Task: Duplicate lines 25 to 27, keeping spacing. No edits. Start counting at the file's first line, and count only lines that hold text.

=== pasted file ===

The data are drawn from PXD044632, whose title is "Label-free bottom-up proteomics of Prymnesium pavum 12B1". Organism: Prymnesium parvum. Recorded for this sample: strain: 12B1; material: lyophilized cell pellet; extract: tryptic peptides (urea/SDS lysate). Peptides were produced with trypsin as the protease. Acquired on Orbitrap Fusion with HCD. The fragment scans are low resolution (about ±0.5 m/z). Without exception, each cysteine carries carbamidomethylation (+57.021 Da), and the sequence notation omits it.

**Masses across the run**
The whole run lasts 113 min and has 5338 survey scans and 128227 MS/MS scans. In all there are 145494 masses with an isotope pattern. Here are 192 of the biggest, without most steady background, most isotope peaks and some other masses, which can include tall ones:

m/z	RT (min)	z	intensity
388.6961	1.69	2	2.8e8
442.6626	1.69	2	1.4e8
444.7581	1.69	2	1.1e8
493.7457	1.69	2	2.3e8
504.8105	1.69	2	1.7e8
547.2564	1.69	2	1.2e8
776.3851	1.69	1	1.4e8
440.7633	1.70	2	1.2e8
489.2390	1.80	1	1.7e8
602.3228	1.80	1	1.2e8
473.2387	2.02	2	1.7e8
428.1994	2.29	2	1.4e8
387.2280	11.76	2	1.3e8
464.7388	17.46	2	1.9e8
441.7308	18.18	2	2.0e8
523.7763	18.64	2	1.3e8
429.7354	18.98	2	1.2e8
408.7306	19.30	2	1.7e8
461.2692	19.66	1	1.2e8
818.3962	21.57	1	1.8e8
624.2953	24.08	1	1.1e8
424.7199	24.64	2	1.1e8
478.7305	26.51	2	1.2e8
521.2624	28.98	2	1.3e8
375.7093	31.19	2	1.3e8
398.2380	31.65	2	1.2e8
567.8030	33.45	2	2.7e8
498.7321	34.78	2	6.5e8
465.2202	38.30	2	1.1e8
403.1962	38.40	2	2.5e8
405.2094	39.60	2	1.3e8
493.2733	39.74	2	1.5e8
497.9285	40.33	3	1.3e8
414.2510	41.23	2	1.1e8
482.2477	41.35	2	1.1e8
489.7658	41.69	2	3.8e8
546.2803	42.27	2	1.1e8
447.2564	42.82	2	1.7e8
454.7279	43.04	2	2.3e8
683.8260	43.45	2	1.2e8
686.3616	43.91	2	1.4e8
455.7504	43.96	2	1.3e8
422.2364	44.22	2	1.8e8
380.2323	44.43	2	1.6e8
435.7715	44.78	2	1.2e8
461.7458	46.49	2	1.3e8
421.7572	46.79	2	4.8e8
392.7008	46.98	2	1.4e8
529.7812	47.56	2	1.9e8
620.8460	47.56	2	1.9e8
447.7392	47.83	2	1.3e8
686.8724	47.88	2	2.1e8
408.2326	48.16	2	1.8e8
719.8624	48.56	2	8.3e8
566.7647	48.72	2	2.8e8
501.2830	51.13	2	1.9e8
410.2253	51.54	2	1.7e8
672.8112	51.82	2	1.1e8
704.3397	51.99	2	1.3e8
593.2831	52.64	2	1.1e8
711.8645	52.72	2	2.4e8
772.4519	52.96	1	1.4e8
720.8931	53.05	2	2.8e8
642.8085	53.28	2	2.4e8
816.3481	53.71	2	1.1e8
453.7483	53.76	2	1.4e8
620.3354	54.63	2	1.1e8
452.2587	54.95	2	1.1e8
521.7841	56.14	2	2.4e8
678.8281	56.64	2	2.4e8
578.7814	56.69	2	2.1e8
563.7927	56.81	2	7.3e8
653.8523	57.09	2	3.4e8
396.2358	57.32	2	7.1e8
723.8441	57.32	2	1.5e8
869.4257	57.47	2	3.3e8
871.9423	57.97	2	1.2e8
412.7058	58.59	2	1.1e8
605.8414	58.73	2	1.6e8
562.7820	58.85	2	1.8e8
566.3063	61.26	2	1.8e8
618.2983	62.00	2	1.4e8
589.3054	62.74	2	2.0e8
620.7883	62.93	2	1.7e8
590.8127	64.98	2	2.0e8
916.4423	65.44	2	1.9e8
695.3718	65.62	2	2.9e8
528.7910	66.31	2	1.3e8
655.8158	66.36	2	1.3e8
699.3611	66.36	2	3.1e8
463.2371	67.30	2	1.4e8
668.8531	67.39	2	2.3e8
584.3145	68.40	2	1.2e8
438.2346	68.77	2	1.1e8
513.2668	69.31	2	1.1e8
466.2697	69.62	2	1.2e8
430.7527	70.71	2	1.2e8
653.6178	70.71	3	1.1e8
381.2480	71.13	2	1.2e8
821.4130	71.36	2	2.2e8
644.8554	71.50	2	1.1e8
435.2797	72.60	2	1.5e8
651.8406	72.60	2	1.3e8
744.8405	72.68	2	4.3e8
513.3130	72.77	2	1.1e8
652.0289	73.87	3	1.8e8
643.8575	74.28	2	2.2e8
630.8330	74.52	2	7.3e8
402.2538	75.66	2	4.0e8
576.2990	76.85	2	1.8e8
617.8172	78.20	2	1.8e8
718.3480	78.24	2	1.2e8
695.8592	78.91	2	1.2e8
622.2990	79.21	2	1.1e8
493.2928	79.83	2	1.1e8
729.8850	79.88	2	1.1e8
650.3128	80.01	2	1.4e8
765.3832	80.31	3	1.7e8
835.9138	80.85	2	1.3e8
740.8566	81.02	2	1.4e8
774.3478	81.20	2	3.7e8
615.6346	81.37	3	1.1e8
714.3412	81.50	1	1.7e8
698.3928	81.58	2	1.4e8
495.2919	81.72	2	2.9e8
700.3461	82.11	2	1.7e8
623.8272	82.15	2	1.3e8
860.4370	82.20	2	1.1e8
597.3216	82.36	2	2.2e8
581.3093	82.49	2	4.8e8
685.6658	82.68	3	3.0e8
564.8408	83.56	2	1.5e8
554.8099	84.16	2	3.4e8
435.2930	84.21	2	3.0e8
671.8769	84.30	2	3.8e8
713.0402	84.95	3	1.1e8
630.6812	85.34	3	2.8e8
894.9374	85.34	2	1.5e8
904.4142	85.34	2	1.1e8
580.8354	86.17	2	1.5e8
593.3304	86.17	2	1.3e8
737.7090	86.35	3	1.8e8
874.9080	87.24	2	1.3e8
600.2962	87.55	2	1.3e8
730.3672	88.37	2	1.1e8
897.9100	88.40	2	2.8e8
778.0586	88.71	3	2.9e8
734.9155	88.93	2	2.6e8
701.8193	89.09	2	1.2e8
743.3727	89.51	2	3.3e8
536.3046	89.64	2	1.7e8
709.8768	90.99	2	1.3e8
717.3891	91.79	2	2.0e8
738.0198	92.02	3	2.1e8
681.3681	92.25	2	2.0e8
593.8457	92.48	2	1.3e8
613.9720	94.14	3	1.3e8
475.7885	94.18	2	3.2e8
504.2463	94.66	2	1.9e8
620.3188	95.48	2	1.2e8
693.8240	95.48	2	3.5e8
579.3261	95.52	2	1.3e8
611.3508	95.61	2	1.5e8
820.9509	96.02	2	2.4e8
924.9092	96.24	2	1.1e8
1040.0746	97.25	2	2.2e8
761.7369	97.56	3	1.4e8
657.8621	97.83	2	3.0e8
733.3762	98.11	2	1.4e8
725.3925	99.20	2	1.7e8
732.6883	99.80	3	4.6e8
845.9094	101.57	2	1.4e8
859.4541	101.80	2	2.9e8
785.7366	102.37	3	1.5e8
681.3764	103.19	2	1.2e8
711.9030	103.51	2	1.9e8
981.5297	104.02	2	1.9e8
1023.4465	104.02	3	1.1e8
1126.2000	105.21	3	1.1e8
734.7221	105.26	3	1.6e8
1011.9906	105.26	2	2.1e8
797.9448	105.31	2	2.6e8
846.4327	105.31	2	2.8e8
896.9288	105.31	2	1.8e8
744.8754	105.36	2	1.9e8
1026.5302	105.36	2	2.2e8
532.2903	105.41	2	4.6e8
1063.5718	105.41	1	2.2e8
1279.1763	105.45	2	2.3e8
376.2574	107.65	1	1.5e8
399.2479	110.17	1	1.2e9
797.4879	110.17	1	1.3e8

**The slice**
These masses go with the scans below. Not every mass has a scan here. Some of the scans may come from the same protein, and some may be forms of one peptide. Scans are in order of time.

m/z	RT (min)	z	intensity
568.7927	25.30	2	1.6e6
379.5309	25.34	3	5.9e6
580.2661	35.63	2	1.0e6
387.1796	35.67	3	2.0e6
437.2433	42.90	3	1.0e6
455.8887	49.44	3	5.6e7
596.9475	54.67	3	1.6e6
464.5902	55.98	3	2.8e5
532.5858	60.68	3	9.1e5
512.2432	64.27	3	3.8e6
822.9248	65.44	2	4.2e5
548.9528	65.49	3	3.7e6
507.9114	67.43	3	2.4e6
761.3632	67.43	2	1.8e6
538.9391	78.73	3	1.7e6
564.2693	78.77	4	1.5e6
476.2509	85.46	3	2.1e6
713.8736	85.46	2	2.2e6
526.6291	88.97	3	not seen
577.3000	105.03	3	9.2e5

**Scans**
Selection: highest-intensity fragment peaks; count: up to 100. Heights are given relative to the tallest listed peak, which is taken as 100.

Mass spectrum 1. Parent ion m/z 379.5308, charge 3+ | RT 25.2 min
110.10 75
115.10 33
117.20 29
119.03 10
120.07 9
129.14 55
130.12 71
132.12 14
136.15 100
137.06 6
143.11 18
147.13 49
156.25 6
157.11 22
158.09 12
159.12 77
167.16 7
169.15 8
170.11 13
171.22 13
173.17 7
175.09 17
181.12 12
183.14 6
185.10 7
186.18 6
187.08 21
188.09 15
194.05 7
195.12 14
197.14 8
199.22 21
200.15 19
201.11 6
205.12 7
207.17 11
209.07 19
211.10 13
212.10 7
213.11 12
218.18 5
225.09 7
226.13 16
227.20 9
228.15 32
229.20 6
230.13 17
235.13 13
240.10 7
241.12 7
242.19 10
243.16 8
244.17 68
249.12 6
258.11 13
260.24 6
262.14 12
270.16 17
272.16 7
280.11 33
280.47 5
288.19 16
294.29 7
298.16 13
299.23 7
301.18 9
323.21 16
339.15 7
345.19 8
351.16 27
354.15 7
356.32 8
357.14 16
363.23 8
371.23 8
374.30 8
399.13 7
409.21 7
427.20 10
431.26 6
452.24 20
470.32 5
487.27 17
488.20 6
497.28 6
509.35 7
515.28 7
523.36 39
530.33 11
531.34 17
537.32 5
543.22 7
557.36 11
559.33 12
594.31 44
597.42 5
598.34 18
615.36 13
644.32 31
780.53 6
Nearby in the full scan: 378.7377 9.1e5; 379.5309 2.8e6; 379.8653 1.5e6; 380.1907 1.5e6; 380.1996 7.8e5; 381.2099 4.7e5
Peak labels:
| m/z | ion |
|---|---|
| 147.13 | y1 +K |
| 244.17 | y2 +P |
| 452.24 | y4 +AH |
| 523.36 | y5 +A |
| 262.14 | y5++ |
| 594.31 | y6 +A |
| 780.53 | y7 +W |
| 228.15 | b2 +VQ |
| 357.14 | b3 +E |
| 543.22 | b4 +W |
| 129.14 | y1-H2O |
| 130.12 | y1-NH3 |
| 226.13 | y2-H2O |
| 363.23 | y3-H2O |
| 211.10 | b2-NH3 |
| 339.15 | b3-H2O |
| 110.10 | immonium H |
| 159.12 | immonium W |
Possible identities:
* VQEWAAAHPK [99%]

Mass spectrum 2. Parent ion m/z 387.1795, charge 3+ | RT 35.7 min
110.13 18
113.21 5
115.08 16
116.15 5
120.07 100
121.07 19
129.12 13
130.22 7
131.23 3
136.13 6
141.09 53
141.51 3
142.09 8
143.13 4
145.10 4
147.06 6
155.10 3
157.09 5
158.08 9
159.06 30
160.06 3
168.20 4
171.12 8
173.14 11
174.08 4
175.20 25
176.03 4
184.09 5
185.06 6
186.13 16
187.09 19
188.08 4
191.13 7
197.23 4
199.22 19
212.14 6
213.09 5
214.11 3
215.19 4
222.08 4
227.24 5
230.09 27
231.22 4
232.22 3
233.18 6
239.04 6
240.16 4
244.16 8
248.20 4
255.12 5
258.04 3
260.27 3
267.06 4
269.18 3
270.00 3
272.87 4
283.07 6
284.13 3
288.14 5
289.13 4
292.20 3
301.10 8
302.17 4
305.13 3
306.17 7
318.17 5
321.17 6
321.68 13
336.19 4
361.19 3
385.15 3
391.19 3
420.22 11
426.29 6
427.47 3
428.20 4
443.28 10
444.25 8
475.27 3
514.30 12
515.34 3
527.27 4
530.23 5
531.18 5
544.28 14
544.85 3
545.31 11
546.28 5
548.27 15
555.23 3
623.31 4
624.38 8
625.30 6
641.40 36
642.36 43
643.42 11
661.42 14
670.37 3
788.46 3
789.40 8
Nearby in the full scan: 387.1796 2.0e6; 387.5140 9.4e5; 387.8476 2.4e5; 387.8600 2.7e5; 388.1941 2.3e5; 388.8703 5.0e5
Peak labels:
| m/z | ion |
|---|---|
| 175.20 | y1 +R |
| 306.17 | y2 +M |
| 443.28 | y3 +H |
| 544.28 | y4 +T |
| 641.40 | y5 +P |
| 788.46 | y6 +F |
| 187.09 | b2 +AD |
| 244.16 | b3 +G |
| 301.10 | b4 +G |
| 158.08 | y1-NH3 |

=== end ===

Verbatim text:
624.2953	24.08	1	1.1e8
424.7199	24.64	2	1.1e8
478.7305	26.51	2	1.2e8